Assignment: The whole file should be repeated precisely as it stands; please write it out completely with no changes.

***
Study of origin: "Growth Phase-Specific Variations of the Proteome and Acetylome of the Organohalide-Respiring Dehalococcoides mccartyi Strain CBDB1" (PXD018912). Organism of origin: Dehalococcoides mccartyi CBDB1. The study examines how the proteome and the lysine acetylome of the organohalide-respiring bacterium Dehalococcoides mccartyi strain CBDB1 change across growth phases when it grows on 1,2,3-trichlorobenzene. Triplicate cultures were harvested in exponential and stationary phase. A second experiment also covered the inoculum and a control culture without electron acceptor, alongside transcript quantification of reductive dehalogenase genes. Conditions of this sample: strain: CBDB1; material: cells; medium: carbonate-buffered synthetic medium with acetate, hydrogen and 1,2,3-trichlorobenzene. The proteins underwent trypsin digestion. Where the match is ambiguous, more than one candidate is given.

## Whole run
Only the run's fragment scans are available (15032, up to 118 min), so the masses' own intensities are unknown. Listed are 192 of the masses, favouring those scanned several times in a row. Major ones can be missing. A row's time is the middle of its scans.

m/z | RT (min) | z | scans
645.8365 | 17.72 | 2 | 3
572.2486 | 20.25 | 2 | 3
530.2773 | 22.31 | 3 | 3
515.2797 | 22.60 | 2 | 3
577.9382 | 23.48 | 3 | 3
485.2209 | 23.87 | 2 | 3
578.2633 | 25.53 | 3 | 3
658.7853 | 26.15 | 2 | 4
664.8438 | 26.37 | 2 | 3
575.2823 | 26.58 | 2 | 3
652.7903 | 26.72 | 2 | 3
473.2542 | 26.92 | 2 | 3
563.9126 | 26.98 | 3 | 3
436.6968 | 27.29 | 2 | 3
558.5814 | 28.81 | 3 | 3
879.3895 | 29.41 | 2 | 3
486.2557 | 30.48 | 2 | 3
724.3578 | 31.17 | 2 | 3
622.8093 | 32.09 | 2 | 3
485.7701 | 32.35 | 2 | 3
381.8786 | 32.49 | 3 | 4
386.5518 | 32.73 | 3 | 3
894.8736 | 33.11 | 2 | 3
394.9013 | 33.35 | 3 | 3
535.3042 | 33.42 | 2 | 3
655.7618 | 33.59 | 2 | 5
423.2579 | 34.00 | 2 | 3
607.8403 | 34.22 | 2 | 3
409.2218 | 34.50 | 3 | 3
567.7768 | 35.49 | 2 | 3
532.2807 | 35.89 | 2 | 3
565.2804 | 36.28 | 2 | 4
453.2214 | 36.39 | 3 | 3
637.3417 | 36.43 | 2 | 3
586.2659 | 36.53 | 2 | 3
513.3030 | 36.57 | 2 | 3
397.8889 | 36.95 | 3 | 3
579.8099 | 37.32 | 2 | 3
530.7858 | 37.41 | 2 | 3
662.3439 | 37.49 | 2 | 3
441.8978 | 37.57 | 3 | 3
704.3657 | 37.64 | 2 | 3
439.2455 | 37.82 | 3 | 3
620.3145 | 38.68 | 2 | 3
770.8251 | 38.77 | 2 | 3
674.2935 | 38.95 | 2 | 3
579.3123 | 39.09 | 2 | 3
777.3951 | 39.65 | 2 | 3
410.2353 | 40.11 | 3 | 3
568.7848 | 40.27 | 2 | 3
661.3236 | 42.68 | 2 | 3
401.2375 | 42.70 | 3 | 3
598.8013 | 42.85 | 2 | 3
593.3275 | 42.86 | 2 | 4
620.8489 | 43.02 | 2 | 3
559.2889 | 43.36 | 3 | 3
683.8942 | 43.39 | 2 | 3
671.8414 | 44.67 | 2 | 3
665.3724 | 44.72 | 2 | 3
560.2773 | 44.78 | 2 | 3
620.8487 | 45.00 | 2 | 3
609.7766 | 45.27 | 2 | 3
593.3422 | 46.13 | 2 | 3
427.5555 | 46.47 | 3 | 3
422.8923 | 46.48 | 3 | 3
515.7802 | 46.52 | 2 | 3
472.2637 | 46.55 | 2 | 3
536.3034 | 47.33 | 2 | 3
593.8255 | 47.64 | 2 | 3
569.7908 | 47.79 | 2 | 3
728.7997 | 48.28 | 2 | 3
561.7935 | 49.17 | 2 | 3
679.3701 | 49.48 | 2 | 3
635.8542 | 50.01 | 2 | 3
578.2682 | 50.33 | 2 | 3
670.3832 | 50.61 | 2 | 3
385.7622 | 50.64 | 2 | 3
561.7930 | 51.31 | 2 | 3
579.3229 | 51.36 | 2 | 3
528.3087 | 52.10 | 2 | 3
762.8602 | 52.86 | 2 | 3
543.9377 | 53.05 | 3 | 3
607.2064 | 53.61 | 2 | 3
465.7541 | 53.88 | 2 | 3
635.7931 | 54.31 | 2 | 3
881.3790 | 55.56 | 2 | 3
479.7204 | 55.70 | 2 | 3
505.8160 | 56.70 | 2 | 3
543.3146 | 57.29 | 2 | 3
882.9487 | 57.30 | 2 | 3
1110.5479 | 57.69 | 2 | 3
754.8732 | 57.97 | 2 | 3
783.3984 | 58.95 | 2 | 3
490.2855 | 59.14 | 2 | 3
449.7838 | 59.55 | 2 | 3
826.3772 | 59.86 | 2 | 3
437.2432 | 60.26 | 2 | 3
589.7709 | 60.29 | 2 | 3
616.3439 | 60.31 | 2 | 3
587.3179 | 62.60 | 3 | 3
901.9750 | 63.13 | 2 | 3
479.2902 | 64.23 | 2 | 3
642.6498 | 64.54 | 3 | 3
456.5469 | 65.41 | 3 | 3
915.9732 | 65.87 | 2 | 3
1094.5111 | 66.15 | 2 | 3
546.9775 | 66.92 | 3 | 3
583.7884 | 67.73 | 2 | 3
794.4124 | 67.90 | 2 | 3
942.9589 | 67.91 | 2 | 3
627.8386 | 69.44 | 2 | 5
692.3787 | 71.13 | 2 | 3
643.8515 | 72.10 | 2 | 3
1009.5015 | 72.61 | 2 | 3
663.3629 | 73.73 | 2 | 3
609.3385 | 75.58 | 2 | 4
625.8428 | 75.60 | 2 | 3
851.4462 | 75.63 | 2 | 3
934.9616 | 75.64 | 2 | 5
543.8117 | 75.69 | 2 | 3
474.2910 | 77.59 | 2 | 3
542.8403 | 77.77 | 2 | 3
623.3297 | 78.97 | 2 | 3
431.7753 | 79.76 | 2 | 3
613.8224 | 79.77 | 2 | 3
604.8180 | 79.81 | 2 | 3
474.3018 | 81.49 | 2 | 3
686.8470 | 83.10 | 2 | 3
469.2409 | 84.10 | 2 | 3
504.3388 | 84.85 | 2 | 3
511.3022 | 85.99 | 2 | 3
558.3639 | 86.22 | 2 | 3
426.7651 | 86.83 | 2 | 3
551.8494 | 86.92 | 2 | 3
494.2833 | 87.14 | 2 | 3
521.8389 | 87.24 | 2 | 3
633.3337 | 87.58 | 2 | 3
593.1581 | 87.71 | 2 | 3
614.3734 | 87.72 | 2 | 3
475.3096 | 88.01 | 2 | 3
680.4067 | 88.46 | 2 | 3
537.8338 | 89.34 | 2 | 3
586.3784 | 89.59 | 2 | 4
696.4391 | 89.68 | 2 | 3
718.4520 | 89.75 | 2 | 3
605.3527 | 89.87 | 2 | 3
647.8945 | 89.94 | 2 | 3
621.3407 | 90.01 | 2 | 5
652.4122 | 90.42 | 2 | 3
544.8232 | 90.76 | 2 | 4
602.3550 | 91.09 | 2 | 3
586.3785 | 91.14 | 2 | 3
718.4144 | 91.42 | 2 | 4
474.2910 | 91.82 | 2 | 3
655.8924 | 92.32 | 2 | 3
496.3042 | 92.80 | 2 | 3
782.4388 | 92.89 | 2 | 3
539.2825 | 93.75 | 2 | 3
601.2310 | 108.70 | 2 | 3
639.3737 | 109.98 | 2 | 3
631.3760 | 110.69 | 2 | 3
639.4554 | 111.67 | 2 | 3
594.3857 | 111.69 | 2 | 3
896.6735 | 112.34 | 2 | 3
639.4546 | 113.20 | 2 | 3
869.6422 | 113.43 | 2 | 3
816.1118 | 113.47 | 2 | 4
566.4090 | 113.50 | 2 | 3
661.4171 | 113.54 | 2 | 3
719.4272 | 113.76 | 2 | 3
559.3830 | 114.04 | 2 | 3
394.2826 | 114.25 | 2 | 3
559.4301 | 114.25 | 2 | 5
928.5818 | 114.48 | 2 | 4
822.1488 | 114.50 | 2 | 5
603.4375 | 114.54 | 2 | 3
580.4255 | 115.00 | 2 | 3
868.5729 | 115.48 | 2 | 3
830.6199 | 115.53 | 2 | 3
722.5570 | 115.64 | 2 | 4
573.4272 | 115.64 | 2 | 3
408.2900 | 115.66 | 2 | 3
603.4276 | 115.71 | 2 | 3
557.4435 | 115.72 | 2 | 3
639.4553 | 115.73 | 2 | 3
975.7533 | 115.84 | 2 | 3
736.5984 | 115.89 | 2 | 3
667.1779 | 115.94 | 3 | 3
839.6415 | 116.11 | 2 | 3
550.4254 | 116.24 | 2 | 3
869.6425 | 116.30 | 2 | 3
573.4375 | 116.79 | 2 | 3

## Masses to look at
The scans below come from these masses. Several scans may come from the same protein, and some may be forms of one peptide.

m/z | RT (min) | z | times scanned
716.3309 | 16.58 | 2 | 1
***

Study of origin: "Growth Phase-Specific Variations of the Proteome and Acetylome of the Organohalide-Respiring Dehalococcoides mccartyi Strain CBDB1" (PXD018912). Organism of origin: Dehalococcoides mccartyi CBDB1. The study examines how the proteome and the lysine acetylome of the organohalide-respiring bacterium Dehalococcoides mccartyi strain CBDB1 change across growth phases when it grows on 1,2,3-trichlorobenzene. Triplicate cultures were harvested in exponential and stationary phase. A second experiment also covered the inoculum and a control culture without electron acceptor, alongside transcript quantification of reductive dehalogenase genes. Conditions of this sample: strain: CBDB1; material: cells; medium: carbonate-buffered synthetic medium with acetate, hydrogen and 1,2,3-trichlorobenzene. The proteins underwent trypsin digestion. Where the match is ambiguous, more than one candidate is given.

## Whole run
Only the run's fragment scans are available (15032, up to 118 min), so the masses' own intensities are unknown. Listed are 192 of the masses, favouring those scanned several times in a row. Major ones can be missing. A row's time is the middle of its scans.

m/z | RT (min) | z | scans
645.8365 | 17.72 | 2 | 3
572.2486 | 20.25 | 2 | 3
530.2773 | 22.31 | 3 | 3
515.2797 | 22.60 | 2 | 3
577.9382 | 23.48 | 3 | 3
485.2209 | 23.87 | 2 | 3
578.2633 | 25.53 | 3 | 3
658.7853 | 26.15 | 2 | 4
664.8438 | 26.37 | 2 | 3
575.2823 | 26.58 | 2 | 3
652.7903 | 26.72 | 2 | 3
473.2542 | 26.92 | 2 | 3
563.9126 | 26.98 | 3 | 3
436.6968 | 27.29 | 2 | 3
558.5814 | 28.81 | 3 | 3
879.3895 | 29.41 | 2 | 3
486.2557 | 30.48 | 2 | 3
724.3578 | 31.17 | 2 | 3
622.8093 | 32.09 | 2 | 3
485.7701 | 32.35 | 2 | 3
381.8786 | 32.49 | 3 | 4
386.5518 | 32.73 | 3 | 3
894.8736 | 33.11 | 2 | 3
394.9013 | 33.35 | 3 | 3
535.3042 | 33.42 | 2 | 3
655.7618 | 33.59 | 2 | 5
423.2579 | 34.00 | 2 | 3
607.8403 | 34.22 | 2 | 3
409.2218 | 34.50 | 3 | 3
567.7768 | 35.49 | 2 | 3
532.2807 | 35.89 | 2 | 3
565.2804 | 36.28 | 2 | 4
453.2214 | 36.39 | 3 | 3
637.3417 | 36.43 | 2 | 3
586.2659 | 36.53 | 2 | 3
513.3030 | 36.57 | 2 | 3
397.8889 | 36.95 | 3 | 3
579.8099 | 37.32 | 2 | 3
530.7858 | 37.41 | 2 | 3
662.3439 | 37.49 | 2 | 3
441.8978 | 37.57 | 3 | 3
704.3657 | 37.64 | 2 | 3
439.2455 | 37.82 | 3 | 3
620.3145 | 38.68 | 2 | 3
770.8251 | 38.77 | 2 | 3
674.2935 | 38.95 | 2 | 3
579.3123 | 39.09 | 2 | 3
777.3951 | 39.65 | 2 | 3
410.2353 | 40.11 | 3 | 3
568.7848 | 40.27 | 2 | 3
661.3236 | 42.68 | 2 | 3
401.2375 | 42.70 | 3 | 3
598.8013 | 42.85 | 2 | 3
593.3275 | 42.86 | 2 | 4
620.8489 | 43.02 | 2 | 3
559.2889 | 43.36 | 3 | 3
683.8942 | 43.39 | 2 | 3
671.8414 | 44.67 | 2 | 3
665.3724 | 44.72 | 2 | 3
560.2773 | 44.78 | 2 | 3
620.8487 | 45.00 | 2 | 3
609.7766 | 45.27 | 2 | 3
593.3422 | 46.13 | 2 | 3
427.5555 | 46.47 | 3 | 3
422.8923 | 46.48 | 3 | 3
515.7802 | 46.52 | 2 | 3
472.2637 | 46.55 | 2 | 3
536.3034 | 47.33 | 2 | 3
593.8255 | 47.64 | 2 | 3
569.7908 | 47.79 | 2 | 3
728.7997 | 48.28 | 2 | 3
561.7935 | 49.17 | 2 | 3
679.3701 | 49.48 | 2 | 3
635.8542 | 50.01 | 2 | 3
578.2682 | 50.33 | 2 | 3
670.3832 | 50.61 | 2 | 3
385.7622 | 50.64 | 2 | 3
561.7930 | 51.31 | 2 | 3
579.3229 | 51.36 | 2 | 3
528.3087 | 52.10 | 2 | 3
762.8602 | 52.86 | 2 | 3
543.9377 | 53.05 | 3 | 3
607.2064 | 53.61 | 2 | 3
465.7541 | 53.88 | 2 | 3
635.7931 | 54.31 | 2 | 3
881.3790 | 55.56 | 2 | 3
479.7204 | 55.70 | 2 | 3
505.8160 | 56.70 | 2 | 3
543.3146 | 57.29 | 2 | 3
882.9487 | 57.30 | 2 | 3
1110.5479 | 57.69 | 2 | 3
754.8732 | 57.97 | 2 | 3
783.3984 | 58.95 | 2 | 3
490.2855 | 59.14 | 2 | 3
449.7838 | 59.55 | 2 | 3
826.3772 | 59.86 | 2 | 3
437.2432 | 60.26 | 2 | 3
589.7709 | 60.29 | 2 | 3
616.3439 | 60.31 | 2 | 3
587.3179 | 62.60 | 3 | 3
901.9750 | 63.13 | 2 | 3
479.2902 | 64.23 | 2 | 3
642.6498 | 64.54 | 3 | 3
456.5469 | 65.41 | 3 | 3
915.9732 | 65.87 | 2 | 3
1094.5111 | 66.15 | 2 | 3
546.9775 | 66.92 | 3 | 3
583.7884 | 67.73 | 2 | 3
794.4124 | 67.90 | 2 | 3
942.9589 | 67.91 | 2 | 3
627.8386 | 69.44 | 2 | 5
692.3787 | 71.13 | 2 | 3
643.8515 | 72.10 | 2 | 3
1009.5015 | 72.61 | 2 | 3
663.3629 | 73.73 | 2 | 3
609.3385 | 75.58 | 2 | 4
625.8428 | 75.60 | 2 | 3
851.4462 | 75.63 | 2 | 3
934.9616 | 75.64 | 2 | 5
543.8117 | 75.69 | 2 | 3
474.2910 | 77.59 | 2 | 3
542.8403 | 77.77 | 2 | 3
623.3297 | 78.97 | 2 | 3
431.7753 | 79.76 | 2 | 3
613.8224 | 79.77 | 2 | 3
604.8180 | 79.81 | 2 | 3
474.3018 | 81.49 | 2 | 3
686.8470 | 83.10 | 2 | 3
469.2409 | 84.10 | 2 | 3
504.3388 | 84.85 | 2 | 3
511.3022 | 85.99 | 2 | 3
558.3639 | 86.22 | 2 | 3
426.7651 | 86.83 | 2 | 3
551.8494 | 86.92 | 2 | 3
494.2833 | 87.14 | 2 | 3
521.8389 | 87.24 | 2 | 3
633.3337 | 87.58 | 2 | 3
593.1581 | 87.71 | 2 | 3
614.3734 | 87.72 | 2 | 3
475.3096 | 88.01 | 2 | 3
680.4067 | 88.46 | 2 | 3
537.8338 | 89.34 | 2 | 3
586.3784 | 89.59 | 2 | 4
696.4391 | 89.68 | 2 | 3
718.4520 | 89.75 | 2 | 3
605.3527 | 89.87 | 2 | 3
647.8945 | 89.94 | 2 | 3
621.3407 | 90.01 | 2 | 5
652.4122 | 90.42 | 2 | 3
544.8232 | 90.76 | 2 | 4
602.3550 | 91.09 | 2 | 3
586.3785 | 91.14 | 2 | 3
718.4144 | 91.42 | 2 | 4
474.2910 | 91.82 | 2 | 3
655.8924 | 92.32 | 2 | 3
496.3042 | 92.80 | 2 | 3
782.4388 | 92.89 | 2 | 3
539.2825 | 93.75 | 2 | 3
601.2310 | 108.70 | 2 | 3
639.3737 | 109.98 | 2 | 3
631.3760 | 110.69 | 2 | 3
639.4554 | 111.67 | 2 | 3
594.3857 | 111.69 | 2 | 3
896.6735 | 112.34 | 2 | 3
639.4546 | 113.20 | 2 | 3
869.6422 | 113.43 | 2 | 3
816.1118 | 113.47 | 2 | 4
566.4090 | 113.50 | 2 | 3
661.4171 | 113.54 | 2 | 3
719.4272 | 113.76 | 2 | 3
559.3830 | 114.04 | 2 | 3
394.2826 | 114.25 | 2 | 3
559.4301 | 114.25 | 2 | 5
928.5818 | 114.48 | 2 | 4
822.1488 | 114.50 | 2 | 5
603.4375 | 114.54 | 2 | 3
580.4255 | 115.00 | 2 | 3
868.5729 | 115.48 | 2 | 3
830.6199 | 115.53 | 2 | 3
722.5570 | 115.64 | 2 | 4
573.4272 | 115.64 | 2 | 3
408.2900 | 115.66 | 2 | 3
603.4276 | 115.71 | 2 | 3
557.4435 | 115.72 | 2 | 3
639.4553 | 115.73 | 2 | 3
975.7533 | 115.84 | 2 | 3
736.5984 | 115.89 | 2 | 3
667.1779 | 115.94 | 3 | 3
839.6415 | 116.11 | 2 | 3
550.4254 | 116.24 | 2 | 3
869.6425 | 116.30 | 2 | 3
573.4375 | 116.79 | 2 | 3

## Masses to look at
The scans below come from these masses. Several scans may come from the same protein, and some may be forms of one peptide.

m/z | RT (min) | z | times scanned
716.3309 | 16.58 | 2 | 1